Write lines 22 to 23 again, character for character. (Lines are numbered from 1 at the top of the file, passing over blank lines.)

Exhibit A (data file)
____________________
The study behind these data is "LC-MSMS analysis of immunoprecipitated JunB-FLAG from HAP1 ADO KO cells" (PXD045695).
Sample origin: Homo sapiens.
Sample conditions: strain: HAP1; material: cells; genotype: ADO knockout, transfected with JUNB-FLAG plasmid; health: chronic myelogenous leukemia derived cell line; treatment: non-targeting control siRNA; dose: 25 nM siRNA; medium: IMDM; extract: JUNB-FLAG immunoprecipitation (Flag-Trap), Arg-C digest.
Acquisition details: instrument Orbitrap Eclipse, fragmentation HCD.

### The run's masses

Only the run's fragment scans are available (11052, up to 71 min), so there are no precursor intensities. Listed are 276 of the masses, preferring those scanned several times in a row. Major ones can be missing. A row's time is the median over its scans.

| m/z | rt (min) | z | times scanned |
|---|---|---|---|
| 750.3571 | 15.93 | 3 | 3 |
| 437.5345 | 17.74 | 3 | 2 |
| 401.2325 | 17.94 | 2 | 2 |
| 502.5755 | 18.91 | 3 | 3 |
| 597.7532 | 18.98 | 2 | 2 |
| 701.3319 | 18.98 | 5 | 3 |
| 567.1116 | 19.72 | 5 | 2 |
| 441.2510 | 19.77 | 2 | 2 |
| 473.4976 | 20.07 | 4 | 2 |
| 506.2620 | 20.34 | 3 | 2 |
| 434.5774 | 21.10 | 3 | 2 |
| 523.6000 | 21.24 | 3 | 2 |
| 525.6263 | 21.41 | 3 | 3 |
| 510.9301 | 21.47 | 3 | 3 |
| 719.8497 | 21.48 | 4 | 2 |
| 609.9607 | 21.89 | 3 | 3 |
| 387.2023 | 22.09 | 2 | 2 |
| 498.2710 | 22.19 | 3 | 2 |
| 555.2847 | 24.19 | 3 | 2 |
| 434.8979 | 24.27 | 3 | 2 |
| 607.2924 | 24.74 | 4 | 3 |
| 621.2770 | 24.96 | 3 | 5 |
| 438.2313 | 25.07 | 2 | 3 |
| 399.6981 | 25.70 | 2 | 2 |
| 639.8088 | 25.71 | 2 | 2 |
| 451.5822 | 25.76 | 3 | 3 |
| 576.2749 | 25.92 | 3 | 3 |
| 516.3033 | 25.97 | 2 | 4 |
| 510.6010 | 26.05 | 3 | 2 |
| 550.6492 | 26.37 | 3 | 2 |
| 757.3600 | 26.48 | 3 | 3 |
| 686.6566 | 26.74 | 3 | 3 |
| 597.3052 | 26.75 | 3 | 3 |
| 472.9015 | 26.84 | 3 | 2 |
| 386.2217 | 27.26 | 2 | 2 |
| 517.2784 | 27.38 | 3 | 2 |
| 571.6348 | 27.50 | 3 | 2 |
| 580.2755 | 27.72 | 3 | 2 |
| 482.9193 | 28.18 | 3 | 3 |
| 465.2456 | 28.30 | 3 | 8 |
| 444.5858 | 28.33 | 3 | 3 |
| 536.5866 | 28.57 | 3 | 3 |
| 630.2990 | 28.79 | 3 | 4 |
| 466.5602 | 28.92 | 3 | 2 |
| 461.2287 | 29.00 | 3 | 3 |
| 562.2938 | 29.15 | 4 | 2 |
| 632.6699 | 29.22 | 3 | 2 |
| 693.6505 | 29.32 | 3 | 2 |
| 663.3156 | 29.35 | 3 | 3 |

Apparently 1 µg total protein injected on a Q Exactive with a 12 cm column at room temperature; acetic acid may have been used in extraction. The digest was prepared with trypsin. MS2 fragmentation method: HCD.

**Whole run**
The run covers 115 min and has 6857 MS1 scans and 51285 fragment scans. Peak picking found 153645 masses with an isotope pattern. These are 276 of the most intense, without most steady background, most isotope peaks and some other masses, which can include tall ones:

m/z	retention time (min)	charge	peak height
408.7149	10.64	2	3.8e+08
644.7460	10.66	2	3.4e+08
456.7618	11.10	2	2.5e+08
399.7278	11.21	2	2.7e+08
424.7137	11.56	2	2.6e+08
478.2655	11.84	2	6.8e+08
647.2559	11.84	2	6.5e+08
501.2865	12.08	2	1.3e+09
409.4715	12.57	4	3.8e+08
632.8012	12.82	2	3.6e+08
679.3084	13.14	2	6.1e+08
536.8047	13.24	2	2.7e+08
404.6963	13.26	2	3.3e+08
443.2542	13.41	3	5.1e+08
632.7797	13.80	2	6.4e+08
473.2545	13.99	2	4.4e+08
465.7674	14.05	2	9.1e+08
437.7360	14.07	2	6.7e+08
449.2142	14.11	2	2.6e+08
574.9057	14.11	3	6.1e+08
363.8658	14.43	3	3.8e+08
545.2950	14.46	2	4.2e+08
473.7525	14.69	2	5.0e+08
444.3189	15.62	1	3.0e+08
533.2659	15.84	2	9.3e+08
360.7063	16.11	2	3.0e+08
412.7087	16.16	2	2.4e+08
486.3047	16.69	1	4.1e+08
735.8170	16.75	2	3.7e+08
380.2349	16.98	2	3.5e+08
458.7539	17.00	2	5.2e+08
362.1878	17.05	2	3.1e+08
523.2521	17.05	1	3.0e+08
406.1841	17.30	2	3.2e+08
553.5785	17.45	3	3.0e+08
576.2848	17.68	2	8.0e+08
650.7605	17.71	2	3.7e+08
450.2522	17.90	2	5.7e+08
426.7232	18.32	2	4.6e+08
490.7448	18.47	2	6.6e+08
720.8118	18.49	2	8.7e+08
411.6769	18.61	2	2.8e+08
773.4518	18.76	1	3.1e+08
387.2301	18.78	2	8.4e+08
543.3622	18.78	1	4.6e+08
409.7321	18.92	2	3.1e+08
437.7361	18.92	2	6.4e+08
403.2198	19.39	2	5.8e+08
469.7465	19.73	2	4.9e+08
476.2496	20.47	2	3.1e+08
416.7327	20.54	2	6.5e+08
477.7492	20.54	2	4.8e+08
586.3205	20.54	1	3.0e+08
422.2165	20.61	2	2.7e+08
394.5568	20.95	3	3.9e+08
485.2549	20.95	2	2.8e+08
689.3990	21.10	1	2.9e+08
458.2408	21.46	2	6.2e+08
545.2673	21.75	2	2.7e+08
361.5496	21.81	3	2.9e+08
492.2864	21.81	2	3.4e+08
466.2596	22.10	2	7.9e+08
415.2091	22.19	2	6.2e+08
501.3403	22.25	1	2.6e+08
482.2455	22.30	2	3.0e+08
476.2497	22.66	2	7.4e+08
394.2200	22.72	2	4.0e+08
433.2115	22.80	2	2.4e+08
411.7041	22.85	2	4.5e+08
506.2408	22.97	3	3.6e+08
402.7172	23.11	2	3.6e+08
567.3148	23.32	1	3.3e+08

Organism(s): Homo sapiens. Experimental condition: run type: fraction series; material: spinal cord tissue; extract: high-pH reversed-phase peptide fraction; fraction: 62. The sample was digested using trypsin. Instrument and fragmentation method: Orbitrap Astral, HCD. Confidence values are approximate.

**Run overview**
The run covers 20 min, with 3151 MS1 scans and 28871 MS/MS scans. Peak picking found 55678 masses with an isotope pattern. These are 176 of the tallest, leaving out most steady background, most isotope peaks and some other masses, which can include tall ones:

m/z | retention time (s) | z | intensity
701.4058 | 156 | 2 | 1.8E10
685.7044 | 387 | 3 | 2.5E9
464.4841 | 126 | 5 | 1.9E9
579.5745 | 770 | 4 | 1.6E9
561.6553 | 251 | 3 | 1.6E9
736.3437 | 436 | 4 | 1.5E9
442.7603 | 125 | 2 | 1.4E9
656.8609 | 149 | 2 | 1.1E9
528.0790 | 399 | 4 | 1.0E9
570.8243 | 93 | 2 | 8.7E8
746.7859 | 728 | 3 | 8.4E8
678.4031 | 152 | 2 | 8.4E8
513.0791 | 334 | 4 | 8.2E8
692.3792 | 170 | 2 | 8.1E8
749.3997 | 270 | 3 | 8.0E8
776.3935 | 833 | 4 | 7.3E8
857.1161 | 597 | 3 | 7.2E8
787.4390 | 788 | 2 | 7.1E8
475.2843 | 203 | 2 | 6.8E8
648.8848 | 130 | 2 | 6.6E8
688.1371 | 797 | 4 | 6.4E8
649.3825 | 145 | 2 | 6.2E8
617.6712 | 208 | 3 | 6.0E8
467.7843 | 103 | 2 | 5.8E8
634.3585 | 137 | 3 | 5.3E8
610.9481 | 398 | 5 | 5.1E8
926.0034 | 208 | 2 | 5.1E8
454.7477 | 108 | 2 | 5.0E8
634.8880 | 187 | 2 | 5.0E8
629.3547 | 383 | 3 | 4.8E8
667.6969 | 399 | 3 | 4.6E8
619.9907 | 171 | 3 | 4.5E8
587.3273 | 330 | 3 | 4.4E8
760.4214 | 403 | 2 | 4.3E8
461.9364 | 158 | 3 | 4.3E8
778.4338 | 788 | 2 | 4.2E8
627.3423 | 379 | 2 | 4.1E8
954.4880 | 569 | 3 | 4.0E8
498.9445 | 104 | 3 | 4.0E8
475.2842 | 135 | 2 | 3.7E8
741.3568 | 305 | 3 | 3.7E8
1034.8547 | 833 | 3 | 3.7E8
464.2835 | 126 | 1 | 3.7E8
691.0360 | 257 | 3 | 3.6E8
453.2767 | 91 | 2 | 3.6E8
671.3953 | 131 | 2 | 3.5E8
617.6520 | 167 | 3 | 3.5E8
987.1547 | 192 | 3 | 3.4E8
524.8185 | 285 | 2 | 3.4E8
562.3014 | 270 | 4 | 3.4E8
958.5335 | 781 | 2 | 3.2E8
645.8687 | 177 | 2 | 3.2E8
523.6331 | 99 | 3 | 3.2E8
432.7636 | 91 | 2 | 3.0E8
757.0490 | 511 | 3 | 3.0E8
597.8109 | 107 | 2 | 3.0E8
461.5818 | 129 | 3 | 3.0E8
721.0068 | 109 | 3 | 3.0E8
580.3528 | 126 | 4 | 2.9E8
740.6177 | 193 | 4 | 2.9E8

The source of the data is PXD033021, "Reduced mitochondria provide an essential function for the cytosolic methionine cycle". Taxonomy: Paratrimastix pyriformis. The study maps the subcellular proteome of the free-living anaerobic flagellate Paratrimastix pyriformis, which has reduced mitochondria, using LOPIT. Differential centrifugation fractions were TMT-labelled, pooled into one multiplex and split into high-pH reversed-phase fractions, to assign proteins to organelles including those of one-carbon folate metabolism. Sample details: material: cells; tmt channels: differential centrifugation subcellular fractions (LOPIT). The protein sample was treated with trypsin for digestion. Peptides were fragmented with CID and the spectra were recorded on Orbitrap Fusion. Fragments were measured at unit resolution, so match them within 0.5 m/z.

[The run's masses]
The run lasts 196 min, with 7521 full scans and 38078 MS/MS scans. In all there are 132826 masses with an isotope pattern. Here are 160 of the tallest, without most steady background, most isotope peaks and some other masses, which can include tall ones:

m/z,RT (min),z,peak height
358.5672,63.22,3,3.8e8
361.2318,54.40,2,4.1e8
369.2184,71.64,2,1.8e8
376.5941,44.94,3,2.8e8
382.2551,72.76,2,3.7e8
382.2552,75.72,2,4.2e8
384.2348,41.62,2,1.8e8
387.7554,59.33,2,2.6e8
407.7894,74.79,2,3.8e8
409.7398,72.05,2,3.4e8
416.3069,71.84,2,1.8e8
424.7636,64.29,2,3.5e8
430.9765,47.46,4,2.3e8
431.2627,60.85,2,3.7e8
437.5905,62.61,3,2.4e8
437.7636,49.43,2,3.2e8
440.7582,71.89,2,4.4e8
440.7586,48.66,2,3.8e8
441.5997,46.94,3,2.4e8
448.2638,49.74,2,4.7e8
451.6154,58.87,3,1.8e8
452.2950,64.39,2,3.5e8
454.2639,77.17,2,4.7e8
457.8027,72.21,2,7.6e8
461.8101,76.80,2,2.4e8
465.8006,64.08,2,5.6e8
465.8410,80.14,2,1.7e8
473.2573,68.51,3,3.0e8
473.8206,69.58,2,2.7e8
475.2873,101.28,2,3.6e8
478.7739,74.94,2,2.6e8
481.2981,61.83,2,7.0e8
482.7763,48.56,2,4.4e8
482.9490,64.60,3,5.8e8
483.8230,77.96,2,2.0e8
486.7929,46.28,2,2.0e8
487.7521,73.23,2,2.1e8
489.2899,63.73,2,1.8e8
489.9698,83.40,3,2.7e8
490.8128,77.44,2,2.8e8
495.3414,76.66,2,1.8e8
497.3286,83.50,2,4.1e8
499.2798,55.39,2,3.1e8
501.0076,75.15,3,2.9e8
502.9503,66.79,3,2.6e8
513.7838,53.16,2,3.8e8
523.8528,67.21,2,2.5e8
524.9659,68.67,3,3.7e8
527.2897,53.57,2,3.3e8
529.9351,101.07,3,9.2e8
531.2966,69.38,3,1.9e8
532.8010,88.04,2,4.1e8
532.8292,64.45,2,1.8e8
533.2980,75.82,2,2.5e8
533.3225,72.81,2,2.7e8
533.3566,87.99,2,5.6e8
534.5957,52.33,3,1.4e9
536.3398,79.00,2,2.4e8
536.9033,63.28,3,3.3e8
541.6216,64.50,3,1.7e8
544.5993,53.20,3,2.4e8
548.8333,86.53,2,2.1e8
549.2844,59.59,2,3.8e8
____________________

| 510.9301 | 21.47 | 3 | 3 |
| 719.8497 | 21.48 | 4 | 2 |